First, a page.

Blog: Planning With Purpose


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The end in mind for this post is to (1) motivate you and (2) provide tools to help you make specific plans for living effectively and interacting successfully with other people.

 

We Need Each Other!

A significant part of the beauty of The 7 Habits of Highly Effective People is most immediately realized when we look at them through the lens of Stephen Covey’s “Maturity Continuum.” In this model of the seven core principle-centered behaviors, we see two key points:
  1. The habits are not random. They naturally build on each other. If they had not been arranged in a chronological pattern, the title of the book would have been different; perhaps The 7 Random Habits of Fairly Effective People would have been more appropriate.
  2. The habits reside within an overarching architecture of moving from immaturity (dependence), through a higher order of maturity (independence), to maturity of the highest order (interdependence).

  3. The goal is to become effective at living in society, which is an interdependent reality, as we reside among a lot of other people.
    “What do we live for if it isn’t to make life less difficult for each other?”―George Eliot

     

    Let’s Work Together!

    Since we reside in a world populated with a lot of other people as we are on our own personal journey to pursue our powerful purpose, it would be smart to proactively plan to build good relationships with those in our circles.

    Common key relationships in the school community for any teacher naturally include students, parents, families, team members, support staff, and administrators. Outside of the school community in the personal life of a teacher, relationships will vary somewhat, but likely would include some combination of family, significant others, friends, and associations in civic or social activities, hobbies, and avocational pursuits. Frankly, that is a lot of person-to-person contact. This leads us to two self-evident facts:
    1. Our ability to get what we want in life is largely impacted by other people.
    2. The quality of those relationships is defined by the level of mutual respect, open communication, and collegiality enjoyed in each one-on-one relationship. Notice the ties to Habits 4, 5, and 6.

    3. “The key to the many is the one, and everyone is a one.”Stephen R. Covey

       

      Planning with Purpose Pays Off!

      Weekly planning is a discipline that, perhaps more than any other, has the potential to produce a sense of accomplishment, productivity, and peace in our lives.
      “We must all suffer from one of two pains: the pain of discipline or the pain of regret.”—Jim Rohn

      Our study of the 7 Habits has taught us that there are three steps to effective weekly planning:
      1. Review your mission and roles.
      2. Set Big Rock goals in each of your roles for that week.
      3. Put those Big Rock goals in your planning system.
      4.  

        Relationship building is a key part of effective teachers’ planning. Relationships are much like plants, in that they must be nurtured in order to continue to grow and remain productive. Taking relationships for granted is much like ignoring a favorite plant, assuming it will continue to bloom or bear fruit without our caring for it with regular watering, and failing to provide the nutrients it needs. To effectively live in the interdependent reality, we should make plans to improve the quality of our key relationships through intentional care and nurturing.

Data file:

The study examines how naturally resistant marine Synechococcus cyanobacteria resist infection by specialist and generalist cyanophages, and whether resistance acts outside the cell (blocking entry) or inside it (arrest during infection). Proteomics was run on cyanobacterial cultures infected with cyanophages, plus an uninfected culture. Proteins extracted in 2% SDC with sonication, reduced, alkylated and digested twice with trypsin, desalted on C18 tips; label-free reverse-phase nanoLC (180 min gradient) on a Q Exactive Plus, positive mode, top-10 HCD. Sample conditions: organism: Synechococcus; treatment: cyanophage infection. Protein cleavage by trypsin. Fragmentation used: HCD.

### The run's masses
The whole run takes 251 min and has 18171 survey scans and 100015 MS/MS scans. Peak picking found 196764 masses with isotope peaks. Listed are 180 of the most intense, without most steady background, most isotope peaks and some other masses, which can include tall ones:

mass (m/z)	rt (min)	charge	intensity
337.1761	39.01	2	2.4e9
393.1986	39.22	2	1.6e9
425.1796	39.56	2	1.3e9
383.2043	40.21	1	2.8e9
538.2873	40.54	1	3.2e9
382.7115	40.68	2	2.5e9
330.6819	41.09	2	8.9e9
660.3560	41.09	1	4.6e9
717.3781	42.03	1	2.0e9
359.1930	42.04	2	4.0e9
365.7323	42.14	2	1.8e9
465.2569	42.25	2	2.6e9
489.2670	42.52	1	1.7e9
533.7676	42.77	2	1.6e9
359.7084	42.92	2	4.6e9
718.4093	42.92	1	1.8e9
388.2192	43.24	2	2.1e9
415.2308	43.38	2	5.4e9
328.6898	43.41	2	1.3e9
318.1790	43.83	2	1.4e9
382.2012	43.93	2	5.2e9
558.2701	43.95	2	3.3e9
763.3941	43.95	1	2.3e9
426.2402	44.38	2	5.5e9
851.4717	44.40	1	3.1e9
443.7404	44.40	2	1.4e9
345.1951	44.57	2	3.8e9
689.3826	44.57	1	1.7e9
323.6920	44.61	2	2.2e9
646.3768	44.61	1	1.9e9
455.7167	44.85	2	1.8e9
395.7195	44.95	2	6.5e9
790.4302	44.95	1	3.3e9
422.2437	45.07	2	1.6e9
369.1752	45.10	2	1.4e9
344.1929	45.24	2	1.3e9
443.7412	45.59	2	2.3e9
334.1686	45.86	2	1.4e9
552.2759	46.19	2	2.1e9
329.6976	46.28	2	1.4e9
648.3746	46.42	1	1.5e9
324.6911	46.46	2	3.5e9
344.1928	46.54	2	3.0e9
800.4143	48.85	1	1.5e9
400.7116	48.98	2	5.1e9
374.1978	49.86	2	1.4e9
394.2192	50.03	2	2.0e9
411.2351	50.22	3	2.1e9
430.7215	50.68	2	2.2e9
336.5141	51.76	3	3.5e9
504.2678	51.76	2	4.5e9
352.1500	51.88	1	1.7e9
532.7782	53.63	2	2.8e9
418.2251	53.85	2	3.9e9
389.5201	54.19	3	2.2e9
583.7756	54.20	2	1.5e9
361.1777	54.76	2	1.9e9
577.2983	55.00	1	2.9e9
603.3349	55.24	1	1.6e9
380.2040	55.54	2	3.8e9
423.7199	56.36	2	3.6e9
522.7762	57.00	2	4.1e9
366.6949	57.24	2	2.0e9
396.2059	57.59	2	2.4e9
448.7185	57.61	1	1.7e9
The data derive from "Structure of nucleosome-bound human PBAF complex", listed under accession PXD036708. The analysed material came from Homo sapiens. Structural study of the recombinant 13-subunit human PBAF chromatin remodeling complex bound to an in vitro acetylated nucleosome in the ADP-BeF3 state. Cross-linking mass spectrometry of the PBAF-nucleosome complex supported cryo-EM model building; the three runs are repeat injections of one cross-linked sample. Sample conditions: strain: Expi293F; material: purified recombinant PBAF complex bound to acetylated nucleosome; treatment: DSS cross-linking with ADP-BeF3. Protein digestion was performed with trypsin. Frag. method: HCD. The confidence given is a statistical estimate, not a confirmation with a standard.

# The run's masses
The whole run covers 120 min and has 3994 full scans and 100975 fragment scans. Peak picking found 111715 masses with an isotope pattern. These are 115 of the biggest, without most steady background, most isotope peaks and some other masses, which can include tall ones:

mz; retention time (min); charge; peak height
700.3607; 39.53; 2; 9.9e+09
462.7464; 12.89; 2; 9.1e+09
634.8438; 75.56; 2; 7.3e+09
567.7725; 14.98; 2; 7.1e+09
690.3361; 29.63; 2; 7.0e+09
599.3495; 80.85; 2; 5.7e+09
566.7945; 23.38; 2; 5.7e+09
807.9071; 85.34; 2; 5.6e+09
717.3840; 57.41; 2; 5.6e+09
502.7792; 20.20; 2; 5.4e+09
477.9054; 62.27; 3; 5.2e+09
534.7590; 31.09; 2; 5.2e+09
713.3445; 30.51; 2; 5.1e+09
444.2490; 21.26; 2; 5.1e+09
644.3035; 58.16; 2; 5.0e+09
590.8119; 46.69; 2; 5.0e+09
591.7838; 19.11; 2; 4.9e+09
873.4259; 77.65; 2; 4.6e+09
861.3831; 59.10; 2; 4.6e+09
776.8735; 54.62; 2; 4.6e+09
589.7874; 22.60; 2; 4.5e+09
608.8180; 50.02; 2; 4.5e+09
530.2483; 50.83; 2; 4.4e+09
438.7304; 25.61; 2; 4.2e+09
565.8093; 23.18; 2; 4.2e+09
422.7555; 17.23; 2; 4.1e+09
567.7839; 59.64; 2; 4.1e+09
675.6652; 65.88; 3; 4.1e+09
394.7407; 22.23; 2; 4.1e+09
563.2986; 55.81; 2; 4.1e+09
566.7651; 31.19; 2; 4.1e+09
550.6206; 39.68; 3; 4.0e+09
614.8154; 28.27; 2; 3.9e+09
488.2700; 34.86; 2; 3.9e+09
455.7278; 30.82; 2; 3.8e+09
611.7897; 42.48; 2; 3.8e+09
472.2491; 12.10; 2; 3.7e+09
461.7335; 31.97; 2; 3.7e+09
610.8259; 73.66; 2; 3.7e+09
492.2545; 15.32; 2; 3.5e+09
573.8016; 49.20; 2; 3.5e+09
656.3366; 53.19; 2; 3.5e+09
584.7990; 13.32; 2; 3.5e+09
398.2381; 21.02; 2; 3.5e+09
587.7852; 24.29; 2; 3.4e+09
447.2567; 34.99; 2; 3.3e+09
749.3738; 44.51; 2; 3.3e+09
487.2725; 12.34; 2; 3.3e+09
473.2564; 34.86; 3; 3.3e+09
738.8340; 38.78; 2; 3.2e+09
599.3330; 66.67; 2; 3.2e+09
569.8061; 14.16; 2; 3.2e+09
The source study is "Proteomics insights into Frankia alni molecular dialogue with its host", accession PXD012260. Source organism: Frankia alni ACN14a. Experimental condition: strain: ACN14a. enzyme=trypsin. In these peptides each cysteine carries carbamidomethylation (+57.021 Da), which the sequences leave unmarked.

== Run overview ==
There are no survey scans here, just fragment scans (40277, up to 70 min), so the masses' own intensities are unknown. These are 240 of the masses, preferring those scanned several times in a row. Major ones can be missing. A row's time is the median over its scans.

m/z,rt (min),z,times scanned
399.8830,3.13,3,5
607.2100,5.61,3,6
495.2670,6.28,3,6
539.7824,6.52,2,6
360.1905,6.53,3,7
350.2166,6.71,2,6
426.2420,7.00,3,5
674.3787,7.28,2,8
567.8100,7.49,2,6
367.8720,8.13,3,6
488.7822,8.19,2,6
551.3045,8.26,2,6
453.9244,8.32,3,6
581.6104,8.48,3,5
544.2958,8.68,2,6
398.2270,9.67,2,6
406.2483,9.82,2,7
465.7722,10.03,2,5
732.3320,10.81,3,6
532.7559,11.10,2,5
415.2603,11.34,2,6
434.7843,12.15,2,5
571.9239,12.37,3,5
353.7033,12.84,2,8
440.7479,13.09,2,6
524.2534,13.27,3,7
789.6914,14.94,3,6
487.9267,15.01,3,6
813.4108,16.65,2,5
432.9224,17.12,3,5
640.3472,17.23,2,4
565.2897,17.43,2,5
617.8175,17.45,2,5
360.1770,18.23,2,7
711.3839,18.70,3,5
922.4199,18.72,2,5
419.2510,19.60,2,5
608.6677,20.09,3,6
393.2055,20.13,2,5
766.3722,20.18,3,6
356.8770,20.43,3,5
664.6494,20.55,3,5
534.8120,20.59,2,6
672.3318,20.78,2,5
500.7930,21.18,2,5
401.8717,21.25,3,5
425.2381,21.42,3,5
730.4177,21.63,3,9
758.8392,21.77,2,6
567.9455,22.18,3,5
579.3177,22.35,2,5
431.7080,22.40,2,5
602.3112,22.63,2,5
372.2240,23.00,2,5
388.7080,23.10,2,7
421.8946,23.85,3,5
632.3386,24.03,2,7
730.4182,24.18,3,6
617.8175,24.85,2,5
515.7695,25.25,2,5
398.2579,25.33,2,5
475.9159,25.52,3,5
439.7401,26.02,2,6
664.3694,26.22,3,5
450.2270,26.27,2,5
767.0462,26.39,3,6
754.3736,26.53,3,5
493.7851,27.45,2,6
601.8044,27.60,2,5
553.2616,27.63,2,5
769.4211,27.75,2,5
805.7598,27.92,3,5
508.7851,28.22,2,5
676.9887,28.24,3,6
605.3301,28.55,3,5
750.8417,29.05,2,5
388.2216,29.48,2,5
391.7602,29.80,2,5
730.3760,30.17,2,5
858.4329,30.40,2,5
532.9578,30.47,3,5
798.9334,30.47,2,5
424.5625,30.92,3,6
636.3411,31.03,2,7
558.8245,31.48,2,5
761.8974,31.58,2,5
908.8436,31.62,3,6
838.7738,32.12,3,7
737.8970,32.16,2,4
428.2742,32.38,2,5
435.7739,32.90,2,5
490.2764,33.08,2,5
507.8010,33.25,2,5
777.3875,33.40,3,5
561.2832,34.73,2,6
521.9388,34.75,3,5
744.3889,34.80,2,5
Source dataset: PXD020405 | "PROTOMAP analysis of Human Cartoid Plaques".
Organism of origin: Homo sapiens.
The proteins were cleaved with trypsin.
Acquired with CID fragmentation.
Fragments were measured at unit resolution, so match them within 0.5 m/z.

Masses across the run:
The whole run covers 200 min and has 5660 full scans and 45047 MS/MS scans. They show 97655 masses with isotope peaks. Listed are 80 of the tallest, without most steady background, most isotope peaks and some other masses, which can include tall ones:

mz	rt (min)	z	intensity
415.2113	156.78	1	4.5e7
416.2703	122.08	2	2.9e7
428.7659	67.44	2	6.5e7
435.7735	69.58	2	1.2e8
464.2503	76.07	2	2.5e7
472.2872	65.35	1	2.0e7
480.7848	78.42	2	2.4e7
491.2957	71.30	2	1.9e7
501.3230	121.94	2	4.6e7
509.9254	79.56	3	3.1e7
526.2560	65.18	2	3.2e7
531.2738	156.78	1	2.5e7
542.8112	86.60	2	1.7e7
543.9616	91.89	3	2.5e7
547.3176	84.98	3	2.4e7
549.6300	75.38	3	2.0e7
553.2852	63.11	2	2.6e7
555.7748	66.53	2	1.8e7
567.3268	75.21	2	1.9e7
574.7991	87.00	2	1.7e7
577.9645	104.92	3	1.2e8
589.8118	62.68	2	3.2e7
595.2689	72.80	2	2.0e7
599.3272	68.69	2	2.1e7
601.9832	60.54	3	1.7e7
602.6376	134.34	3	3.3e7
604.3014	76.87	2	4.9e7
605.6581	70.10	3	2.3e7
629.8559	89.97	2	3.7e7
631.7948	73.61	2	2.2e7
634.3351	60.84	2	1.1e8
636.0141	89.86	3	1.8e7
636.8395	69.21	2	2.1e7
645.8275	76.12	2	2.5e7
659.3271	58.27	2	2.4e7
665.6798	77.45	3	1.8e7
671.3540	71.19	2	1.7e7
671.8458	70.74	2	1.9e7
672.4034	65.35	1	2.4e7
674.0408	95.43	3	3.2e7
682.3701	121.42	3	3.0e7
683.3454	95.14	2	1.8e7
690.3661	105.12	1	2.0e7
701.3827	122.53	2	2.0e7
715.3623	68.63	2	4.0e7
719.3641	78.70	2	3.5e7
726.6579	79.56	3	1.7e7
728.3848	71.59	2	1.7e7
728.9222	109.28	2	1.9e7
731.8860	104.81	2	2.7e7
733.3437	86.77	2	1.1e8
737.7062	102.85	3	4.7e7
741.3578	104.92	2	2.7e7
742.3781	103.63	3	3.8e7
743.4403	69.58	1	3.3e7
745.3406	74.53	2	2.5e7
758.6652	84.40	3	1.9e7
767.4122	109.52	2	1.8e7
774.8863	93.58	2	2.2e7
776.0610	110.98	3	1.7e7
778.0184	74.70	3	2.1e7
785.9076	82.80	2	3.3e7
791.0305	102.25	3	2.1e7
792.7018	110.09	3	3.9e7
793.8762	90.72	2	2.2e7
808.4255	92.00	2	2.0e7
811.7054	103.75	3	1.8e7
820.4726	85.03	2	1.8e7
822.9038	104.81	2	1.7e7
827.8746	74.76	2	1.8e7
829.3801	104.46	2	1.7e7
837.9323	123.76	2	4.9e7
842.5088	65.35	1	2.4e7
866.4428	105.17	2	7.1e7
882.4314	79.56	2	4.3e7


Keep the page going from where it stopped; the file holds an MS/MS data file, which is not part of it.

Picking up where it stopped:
Here is a six-step process of effective planning to nurture relationships:

        1. Make a list of your most important roles (e.g., teacher, parent, team lead, coach, volunteer, artist, pet owner, musician, citizen, friend).
        2. Under each role, list the names of people with whom you have a relationship in that role (e.g., for “teacher”: students, parents/families, support staff, administration).
        3. Rate the quality of every relationship on a scale of 1 to 10 (1 = poor, 10 = exceptional).
        4. Chose two-to-three relationships that need your attention right away.
        5. Make a list of potential deposits you could make in the Emotional Bank Account of each of those you are focusing on for the week.
        6. Decide what you will do this week, when you will do it, and put a note in your planning system to remind you.
        7.  

          Keep in mind that your goal could be more of a focus for the week than a task. For example, your goal for this week could be to really focus on listening to your daughter every day and creating opportunities for dialogue. Or it could be a task to make a date with your daughter to go shopping or to a movie. Likewise, the classroom goal for the week could be to make five positive phone calls to give parents good news about something their children did at school. That will require that you focus on catching students doing great things this week. Or it could be a task to leave a thank-you note for the custodian letting him know how much you appreciate the care he takes in cleaning your room.

           

          By establishing the discipline of never taking relationships for granted and planning on a weekly basis to focus attention on a few key relationships you can plan to nurture, your capacity to get important things done in an interdependent reality will be profoundly enhanced.

           

          “How different our lives are when we really know what is deeply important to us, and, keeping that picture in mind, we manage ourselves each day to be and to do what really matters most.”—Stephen R. Covey, The 7 Habits of Highly Effective People

           

           

           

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